Hospital patients who are discharged to a skilled nursing facility are routinely prescribed antibiotics that often put them at a high risk for subsequent Clostridium difficile infections, according to a study published in JAMA Network Open. Nursing home residents already are at a heightened risk for antibiotic-associated adverse events due to a convergence of risk factors.
The study analyzed data of patients prescribed antibiotics during their hospitalization and then followed them through post-acute nursing stays. Nearly two-thirds of the residents received antibiotics during their care, with the majority initiated during hospitalization. Of the prescribed antibiotics, 64 percent were considered high-risk as defined by the World Health Organization’s AWARE categorization system, a set of guidelines designed to slow the development of antibiotic resistance.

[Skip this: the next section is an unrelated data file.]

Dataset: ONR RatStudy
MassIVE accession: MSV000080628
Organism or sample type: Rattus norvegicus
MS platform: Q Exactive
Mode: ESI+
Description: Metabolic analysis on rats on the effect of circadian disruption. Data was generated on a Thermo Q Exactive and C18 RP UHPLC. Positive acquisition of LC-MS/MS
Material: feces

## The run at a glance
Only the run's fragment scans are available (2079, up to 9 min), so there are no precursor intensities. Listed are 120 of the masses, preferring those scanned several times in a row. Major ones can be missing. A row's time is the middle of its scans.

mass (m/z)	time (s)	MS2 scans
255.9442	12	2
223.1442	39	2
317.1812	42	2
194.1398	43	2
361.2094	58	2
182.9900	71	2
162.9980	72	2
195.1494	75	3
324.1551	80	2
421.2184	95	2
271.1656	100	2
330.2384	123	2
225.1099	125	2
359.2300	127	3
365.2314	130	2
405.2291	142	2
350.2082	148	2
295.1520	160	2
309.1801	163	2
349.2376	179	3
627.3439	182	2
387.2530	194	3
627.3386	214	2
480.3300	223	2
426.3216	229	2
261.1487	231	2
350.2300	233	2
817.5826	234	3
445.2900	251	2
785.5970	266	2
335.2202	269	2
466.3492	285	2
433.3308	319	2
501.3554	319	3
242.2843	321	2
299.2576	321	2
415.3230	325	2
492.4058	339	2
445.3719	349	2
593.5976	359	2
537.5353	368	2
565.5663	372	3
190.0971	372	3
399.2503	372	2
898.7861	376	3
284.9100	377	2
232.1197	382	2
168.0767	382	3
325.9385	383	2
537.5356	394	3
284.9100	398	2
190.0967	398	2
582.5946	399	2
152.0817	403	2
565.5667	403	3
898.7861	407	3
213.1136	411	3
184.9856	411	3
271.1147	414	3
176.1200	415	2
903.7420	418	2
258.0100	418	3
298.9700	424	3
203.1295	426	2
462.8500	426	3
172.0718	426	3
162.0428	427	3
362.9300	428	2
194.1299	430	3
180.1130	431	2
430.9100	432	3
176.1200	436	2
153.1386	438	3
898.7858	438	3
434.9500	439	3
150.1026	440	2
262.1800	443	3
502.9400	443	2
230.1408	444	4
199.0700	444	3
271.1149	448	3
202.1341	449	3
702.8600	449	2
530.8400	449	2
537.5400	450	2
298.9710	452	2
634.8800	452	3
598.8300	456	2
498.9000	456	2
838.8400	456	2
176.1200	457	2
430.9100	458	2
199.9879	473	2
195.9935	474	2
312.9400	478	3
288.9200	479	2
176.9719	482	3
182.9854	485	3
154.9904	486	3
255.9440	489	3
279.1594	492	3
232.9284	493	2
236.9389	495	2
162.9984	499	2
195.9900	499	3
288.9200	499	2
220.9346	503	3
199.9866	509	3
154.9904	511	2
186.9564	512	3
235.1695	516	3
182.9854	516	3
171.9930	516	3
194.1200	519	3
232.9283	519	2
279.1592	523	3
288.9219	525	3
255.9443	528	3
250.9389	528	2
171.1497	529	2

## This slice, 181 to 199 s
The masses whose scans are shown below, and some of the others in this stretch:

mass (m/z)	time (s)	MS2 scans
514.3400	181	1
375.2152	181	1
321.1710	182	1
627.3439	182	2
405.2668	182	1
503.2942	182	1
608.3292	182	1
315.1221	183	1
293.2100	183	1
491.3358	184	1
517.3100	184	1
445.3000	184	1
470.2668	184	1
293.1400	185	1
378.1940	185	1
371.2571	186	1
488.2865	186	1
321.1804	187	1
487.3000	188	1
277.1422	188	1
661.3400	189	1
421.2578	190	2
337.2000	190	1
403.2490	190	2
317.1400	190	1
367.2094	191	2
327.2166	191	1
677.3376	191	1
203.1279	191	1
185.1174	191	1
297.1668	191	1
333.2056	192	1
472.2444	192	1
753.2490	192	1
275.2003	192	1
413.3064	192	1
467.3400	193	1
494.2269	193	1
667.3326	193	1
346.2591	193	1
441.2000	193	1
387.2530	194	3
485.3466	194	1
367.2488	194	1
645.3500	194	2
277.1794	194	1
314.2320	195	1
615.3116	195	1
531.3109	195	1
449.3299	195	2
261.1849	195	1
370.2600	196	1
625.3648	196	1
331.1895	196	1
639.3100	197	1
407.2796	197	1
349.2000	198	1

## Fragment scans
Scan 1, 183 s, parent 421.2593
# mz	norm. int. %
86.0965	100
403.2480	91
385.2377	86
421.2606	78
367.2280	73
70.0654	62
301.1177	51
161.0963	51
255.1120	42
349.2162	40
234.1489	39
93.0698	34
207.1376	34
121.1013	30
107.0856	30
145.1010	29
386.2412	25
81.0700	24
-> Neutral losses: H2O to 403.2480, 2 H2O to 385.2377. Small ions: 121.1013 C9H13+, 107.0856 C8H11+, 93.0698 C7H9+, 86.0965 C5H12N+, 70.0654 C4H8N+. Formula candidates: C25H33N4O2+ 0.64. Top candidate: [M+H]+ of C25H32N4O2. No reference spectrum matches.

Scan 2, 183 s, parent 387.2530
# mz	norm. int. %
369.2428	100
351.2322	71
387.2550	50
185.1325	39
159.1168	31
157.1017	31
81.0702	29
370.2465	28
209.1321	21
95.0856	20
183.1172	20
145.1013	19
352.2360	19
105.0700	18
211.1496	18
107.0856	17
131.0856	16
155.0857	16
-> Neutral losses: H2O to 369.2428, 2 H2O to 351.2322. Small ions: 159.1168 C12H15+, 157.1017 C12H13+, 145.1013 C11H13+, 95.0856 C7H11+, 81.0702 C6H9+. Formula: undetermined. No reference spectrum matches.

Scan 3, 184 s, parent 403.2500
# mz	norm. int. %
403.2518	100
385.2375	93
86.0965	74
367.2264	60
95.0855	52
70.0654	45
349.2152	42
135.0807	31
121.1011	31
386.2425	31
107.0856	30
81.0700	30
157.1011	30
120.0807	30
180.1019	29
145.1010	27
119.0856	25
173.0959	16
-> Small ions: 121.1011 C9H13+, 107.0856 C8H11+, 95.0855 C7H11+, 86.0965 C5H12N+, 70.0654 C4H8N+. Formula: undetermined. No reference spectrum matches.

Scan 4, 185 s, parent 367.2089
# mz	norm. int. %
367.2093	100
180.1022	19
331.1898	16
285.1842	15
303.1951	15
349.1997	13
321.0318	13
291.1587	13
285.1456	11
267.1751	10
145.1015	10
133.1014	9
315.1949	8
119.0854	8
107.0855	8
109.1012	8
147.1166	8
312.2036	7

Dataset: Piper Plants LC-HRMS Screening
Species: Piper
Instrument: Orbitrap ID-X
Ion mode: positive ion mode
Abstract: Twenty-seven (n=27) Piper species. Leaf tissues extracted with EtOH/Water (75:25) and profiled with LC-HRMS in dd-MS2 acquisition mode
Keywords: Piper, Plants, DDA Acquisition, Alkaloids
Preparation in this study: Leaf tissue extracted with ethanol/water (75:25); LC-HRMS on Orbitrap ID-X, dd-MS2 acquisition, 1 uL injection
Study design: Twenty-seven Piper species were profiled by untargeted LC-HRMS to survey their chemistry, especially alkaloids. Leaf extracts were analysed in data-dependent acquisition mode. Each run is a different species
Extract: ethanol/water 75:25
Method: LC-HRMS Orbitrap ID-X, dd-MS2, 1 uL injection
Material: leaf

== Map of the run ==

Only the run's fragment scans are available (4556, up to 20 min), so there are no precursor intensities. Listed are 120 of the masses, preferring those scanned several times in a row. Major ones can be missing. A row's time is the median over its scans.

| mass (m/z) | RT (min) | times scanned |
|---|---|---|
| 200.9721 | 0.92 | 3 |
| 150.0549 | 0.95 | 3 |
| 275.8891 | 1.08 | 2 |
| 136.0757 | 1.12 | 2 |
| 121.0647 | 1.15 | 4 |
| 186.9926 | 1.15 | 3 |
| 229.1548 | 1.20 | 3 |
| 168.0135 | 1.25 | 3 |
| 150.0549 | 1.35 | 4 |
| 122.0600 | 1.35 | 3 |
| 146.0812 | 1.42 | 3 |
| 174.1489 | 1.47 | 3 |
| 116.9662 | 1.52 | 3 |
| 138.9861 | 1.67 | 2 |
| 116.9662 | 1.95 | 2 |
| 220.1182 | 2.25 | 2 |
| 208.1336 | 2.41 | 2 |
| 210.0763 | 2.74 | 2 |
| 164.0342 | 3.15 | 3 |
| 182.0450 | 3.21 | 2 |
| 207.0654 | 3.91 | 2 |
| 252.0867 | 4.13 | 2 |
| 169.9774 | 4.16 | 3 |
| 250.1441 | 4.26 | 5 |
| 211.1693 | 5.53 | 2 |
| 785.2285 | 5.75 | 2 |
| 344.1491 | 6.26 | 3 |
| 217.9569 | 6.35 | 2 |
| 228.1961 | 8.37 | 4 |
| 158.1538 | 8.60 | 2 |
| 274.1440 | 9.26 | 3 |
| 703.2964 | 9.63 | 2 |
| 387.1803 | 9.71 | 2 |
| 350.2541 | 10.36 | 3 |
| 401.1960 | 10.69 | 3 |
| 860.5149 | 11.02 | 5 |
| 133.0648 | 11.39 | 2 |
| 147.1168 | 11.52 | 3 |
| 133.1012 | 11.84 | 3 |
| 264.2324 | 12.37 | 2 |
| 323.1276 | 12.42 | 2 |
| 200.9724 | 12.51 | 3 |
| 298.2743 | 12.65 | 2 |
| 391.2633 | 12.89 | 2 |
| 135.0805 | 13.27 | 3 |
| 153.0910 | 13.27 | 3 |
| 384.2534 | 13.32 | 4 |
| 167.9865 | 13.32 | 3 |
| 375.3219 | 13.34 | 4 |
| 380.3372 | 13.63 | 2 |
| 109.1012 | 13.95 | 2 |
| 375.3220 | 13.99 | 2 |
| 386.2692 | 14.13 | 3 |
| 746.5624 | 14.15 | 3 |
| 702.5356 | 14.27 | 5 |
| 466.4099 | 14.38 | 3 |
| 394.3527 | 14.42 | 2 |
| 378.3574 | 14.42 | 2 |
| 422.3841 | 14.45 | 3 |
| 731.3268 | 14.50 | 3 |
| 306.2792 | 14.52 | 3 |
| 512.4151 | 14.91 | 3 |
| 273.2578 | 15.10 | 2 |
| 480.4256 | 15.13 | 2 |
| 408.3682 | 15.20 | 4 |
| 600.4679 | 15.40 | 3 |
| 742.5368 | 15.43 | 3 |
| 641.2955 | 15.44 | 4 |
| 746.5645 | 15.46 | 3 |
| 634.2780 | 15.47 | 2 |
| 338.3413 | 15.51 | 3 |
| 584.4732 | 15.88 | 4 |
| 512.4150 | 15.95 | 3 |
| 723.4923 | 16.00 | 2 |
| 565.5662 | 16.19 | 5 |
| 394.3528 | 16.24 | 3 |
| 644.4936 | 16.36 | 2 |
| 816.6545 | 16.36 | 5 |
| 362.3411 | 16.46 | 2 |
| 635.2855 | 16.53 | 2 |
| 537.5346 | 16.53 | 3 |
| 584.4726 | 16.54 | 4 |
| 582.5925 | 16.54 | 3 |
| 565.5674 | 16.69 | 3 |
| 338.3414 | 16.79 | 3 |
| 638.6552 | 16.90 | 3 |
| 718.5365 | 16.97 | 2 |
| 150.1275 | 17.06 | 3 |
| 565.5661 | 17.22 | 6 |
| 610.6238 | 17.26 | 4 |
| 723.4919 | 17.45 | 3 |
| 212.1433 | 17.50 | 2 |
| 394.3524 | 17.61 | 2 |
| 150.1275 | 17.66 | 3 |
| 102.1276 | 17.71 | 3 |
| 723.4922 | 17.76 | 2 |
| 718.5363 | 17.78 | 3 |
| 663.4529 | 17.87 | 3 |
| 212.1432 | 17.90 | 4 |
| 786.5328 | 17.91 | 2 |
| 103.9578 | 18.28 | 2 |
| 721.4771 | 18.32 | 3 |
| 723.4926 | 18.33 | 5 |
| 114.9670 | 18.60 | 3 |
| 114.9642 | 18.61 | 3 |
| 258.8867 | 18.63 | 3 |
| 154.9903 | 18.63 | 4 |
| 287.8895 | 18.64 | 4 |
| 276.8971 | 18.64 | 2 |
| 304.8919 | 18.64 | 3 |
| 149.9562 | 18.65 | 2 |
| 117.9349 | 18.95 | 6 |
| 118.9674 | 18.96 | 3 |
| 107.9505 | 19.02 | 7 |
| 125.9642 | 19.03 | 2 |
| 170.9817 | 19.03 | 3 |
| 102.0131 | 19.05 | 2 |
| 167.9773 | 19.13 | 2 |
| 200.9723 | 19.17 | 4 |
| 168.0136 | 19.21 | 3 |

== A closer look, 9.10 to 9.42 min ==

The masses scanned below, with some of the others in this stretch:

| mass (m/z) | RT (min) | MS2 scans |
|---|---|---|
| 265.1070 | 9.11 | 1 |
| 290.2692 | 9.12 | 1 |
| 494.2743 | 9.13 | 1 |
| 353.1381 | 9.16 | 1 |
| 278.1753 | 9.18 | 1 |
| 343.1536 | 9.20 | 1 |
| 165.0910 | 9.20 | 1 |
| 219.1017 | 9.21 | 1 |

Exposure to antibiotics was associated with rehospitalization and infection with C. diff, a bacterium that afflicts 200,000 people per year in health care settings, causing diarrhea, gut pain, and other intestinal issues. Patients who received antibiotics also tended to have rooms contaminated with multidrug-resistant organisms or vancomycin-resistant enterococci (germs that can no longer be killed with vancomycin, a drug typically used to treat C. diff) when compared with those who did not receive antibiotics.
The study demonstrates an opportunity to better coordinate hospital antimicrobial stewardship programs with nursing home practices to reduce rates of C. diff infection, colonization by resistant pathogens, and high-risk antibiotic prescribing.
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